As restaurants shutter amid the novel coronavirus pandemic, communities fear losing beloved institutions, especially locally owned places that served as historic landmarks and community hubs. One such restaurant is the iconic Ben’s Chili Bowl in Washington, D.C. Six decades ago, Ben’s Chili Bowl opened one location and became a favorite of locals and tourists alike. Especially notable is that the Black-owned business has thrived in spite of growing gentrification in the area.
Now, of its handful of locations, only the original restaurant remains open during the pandemic. Like all eateries in the D.C. area, they’ve gone takeout and to-go only. Sage Ali, co-owner of Ben’s Chili Bowl, told local outlet ABC7 that COVID-19 “hit us hard.” Though the restaurant reportedly applied for a federal PPP loan, aimed to help small businesses survive, they have not yet received one.
Ali stated to the outlet: “COVID-19 hit us hard, we’ve had to consolidate, we’re just working out of here for carry out and delivery. We applied for the PPP loan and unfortunately, it did not get through yet.”
On the PPP loan limbo, Sage’s wife, Vida, told ABC News: “It seemed like they kept coming for more information over and over. We were following the guidelines—go to one bank at a time—but we got left out.” She added she was “shocked” when the fund was depleted.
And what will they do for now? As Sage told the outlet: “We’ve purchased food, paper products, and to be honest, we're not able to pay now. We have relationships with vendors so they know we’re good for it, but they need their money, too.”
While Ben’s Chili Bowl, and other small businesses like it, wait for relief, who has received it? Among other larger operations: Cult-favorite Shake Shack, a New York-based burger and milkshake chain. The publicly owned chain received heavy backlash when it was revealed that it received a $10 million federal stimulus loan. The company’s CEO and chairman wrote an open letter promising to return the loan. While that’s a great move, it exposes the bigger picture issue—why do loopholes allowing Shake Shack, and similarly larger chains, like Potbelly Sandwich Company and Fiesta Restaurant Group Inc., to access these loans exist, anyway?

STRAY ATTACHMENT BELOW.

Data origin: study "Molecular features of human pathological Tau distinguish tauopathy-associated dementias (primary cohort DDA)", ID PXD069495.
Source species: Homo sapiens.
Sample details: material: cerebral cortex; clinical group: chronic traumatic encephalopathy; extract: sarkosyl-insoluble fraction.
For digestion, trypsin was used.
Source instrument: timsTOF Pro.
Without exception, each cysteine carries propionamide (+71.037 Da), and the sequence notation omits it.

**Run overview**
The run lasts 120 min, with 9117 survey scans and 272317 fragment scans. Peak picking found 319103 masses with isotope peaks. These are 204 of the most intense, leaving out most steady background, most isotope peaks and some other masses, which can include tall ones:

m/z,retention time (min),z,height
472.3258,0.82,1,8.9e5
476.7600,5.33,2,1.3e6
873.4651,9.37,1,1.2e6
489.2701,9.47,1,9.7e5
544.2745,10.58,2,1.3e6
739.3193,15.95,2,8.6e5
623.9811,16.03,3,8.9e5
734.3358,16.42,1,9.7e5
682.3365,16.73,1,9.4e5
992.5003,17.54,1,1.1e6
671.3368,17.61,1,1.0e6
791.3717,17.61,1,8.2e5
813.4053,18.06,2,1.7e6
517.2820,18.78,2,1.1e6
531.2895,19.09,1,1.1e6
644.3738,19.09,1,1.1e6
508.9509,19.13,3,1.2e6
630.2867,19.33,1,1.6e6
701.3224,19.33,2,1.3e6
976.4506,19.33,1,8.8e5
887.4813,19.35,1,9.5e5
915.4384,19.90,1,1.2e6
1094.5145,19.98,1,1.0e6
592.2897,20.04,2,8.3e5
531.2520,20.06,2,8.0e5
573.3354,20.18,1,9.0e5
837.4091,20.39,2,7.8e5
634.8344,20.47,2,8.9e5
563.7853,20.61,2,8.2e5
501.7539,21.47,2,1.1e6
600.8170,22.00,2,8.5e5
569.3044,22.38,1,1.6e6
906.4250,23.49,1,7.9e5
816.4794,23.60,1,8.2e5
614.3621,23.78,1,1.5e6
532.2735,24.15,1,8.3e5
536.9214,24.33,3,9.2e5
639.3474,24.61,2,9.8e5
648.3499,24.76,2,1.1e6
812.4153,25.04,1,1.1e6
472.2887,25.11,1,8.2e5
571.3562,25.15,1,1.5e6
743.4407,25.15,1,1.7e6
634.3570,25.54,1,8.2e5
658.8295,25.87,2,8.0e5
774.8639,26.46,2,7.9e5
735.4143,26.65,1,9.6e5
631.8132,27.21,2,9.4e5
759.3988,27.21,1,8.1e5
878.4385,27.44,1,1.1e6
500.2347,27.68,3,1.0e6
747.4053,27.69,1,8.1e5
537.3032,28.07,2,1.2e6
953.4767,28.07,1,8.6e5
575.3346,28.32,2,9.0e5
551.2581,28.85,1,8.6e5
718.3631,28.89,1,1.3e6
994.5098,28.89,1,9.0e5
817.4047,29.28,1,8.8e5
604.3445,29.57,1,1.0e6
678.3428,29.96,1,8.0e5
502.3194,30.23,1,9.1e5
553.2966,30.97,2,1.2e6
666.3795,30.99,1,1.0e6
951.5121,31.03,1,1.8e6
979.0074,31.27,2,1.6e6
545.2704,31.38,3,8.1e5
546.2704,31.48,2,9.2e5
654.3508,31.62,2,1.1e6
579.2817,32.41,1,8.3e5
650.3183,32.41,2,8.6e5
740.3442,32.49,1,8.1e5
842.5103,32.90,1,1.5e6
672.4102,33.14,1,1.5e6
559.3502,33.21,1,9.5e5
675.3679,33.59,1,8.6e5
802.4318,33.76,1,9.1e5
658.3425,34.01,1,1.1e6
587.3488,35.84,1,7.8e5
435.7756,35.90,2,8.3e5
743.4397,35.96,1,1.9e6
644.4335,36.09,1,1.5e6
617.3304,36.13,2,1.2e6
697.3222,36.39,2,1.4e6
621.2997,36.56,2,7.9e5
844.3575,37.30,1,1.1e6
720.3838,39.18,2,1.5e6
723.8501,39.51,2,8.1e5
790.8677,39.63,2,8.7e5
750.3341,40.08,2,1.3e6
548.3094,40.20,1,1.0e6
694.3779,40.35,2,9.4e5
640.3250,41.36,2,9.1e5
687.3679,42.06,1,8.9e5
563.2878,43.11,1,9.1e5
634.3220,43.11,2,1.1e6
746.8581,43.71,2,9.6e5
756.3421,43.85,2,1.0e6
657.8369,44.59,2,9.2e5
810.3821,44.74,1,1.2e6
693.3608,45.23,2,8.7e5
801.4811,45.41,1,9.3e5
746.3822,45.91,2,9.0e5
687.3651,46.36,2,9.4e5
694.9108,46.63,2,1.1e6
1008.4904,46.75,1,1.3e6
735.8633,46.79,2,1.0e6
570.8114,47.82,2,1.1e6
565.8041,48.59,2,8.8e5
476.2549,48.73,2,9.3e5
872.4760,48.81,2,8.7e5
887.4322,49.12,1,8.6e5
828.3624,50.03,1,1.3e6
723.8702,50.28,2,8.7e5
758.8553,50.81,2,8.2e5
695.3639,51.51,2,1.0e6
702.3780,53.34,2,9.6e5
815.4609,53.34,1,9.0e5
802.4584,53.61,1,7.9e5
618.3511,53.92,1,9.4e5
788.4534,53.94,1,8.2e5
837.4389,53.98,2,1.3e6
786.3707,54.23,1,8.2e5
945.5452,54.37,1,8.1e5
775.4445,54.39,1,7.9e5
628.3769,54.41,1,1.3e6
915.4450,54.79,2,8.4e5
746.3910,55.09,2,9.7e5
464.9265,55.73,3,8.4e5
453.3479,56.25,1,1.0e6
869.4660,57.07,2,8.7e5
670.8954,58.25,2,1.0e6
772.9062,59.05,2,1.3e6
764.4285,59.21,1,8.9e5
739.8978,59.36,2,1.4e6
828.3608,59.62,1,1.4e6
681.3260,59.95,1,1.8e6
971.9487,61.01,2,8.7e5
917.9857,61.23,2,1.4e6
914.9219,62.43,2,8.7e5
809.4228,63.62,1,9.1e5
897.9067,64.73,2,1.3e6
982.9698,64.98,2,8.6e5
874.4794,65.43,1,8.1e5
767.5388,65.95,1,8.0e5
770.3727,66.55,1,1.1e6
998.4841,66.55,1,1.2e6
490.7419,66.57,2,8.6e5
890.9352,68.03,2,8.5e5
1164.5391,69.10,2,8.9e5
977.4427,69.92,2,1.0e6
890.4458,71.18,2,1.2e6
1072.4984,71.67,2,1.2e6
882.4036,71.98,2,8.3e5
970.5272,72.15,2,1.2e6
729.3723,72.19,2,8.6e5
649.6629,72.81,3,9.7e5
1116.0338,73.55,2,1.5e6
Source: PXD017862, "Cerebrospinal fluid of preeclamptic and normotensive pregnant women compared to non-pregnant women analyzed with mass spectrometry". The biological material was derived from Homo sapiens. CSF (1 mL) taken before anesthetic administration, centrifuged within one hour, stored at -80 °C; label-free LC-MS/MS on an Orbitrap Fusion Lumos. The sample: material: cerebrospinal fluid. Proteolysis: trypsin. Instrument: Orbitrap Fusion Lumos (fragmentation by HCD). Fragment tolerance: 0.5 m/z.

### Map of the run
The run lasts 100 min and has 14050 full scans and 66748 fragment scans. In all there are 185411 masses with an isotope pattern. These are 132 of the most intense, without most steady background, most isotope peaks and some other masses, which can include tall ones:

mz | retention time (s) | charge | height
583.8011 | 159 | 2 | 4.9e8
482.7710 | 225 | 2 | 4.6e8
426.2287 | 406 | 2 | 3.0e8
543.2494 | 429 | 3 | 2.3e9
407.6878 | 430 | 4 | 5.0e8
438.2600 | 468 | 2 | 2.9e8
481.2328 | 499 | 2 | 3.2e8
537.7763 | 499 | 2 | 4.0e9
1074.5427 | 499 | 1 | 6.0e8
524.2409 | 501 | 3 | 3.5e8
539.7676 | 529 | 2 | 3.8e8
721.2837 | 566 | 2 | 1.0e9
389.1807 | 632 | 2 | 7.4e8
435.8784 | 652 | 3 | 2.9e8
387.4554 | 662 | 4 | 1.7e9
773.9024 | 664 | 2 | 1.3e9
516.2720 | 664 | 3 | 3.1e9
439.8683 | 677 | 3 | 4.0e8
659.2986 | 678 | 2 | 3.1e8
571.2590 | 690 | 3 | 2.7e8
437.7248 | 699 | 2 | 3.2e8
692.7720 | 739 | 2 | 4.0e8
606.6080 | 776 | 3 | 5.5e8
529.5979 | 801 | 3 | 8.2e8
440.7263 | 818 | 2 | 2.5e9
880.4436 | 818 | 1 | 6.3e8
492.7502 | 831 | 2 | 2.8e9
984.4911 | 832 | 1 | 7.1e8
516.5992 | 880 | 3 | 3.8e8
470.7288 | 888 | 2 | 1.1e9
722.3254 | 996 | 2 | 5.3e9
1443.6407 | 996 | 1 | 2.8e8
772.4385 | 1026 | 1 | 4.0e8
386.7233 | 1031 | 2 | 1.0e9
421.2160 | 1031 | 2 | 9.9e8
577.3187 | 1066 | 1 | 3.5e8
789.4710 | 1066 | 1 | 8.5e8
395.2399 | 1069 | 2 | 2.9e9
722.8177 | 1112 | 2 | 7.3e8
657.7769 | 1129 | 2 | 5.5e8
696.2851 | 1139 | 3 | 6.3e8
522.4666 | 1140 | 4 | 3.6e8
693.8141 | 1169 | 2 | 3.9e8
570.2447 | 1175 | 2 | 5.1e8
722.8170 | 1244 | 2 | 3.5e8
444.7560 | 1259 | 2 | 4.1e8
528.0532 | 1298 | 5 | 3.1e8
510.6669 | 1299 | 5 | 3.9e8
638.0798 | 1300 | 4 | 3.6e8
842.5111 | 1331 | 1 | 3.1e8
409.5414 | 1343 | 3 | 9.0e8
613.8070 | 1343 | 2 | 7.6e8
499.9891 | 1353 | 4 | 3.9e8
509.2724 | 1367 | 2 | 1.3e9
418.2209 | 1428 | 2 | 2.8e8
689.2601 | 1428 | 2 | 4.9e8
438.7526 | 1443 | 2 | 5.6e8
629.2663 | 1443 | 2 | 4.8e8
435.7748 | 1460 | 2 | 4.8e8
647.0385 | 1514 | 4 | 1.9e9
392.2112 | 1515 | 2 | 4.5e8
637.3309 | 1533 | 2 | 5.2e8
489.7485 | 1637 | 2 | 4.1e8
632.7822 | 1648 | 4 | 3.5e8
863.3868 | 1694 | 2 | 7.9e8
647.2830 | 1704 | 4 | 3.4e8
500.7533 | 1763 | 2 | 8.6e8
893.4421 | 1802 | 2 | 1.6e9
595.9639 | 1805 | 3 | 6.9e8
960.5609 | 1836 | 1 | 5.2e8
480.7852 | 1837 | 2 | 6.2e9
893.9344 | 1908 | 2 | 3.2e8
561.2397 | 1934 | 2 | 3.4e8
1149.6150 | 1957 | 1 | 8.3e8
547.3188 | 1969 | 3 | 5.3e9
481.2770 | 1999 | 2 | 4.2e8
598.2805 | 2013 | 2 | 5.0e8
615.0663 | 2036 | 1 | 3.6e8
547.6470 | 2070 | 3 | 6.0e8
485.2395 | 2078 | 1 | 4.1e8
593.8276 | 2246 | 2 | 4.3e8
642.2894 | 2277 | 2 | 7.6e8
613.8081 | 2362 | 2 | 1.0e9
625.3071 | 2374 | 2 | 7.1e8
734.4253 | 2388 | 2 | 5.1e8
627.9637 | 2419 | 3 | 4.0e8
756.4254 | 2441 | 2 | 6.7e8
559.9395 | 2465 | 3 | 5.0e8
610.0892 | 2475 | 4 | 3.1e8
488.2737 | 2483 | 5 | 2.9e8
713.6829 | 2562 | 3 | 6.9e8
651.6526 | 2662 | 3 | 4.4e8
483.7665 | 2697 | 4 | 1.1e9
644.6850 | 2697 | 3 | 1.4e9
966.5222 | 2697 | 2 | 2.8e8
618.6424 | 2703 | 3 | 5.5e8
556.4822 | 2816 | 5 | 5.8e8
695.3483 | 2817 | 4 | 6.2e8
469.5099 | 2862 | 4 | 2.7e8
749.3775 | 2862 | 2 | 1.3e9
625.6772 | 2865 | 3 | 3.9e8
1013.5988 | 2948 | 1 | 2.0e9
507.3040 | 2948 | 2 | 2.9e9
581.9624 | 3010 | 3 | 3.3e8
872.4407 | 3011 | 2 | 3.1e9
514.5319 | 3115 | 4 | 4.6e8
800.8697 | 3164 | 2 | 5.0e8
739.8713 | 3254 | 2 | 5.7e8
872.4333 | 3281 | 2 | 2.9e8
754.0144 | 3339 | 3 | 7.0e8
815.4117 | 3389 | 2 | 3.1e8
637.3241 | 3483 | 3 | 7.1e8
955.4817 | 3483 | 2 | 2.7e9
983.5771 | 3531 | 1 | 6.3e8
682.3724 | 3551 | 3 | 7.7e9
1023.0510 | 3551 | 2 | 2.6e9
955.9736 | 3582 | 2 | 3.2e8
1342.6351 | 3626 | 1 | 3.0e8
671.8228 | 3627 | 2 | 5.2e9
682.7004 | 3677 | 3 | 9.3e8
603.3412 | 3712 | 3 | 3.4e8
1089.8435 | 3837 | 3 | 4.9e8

Vida Ali summed up a tough and important question when speaking to local outlet WUSA9 in early April: "We're known as an integral part of D.C, an institution … but what does that mean for tomorrow?" If we want the mom-and-pop spots we consider institutions of food and community to exist, the government needs to give enough survival tools, not just thoughts and prayers, to help those restaurants, and the people working or laid off from them, to actually survive.
With the Senate passing a new $484 billion relief bill, including $310 billion for the PPP program that the House is expected to pass this week, small, privately owned businesses will hopefully see some money soon. Whether it’s enough relief or not, only time can tell.
On a brighter note, here’s an interview with Virginia Ali, one of the co-founders, and a quick run-down of the restaurant’s unique history in the district.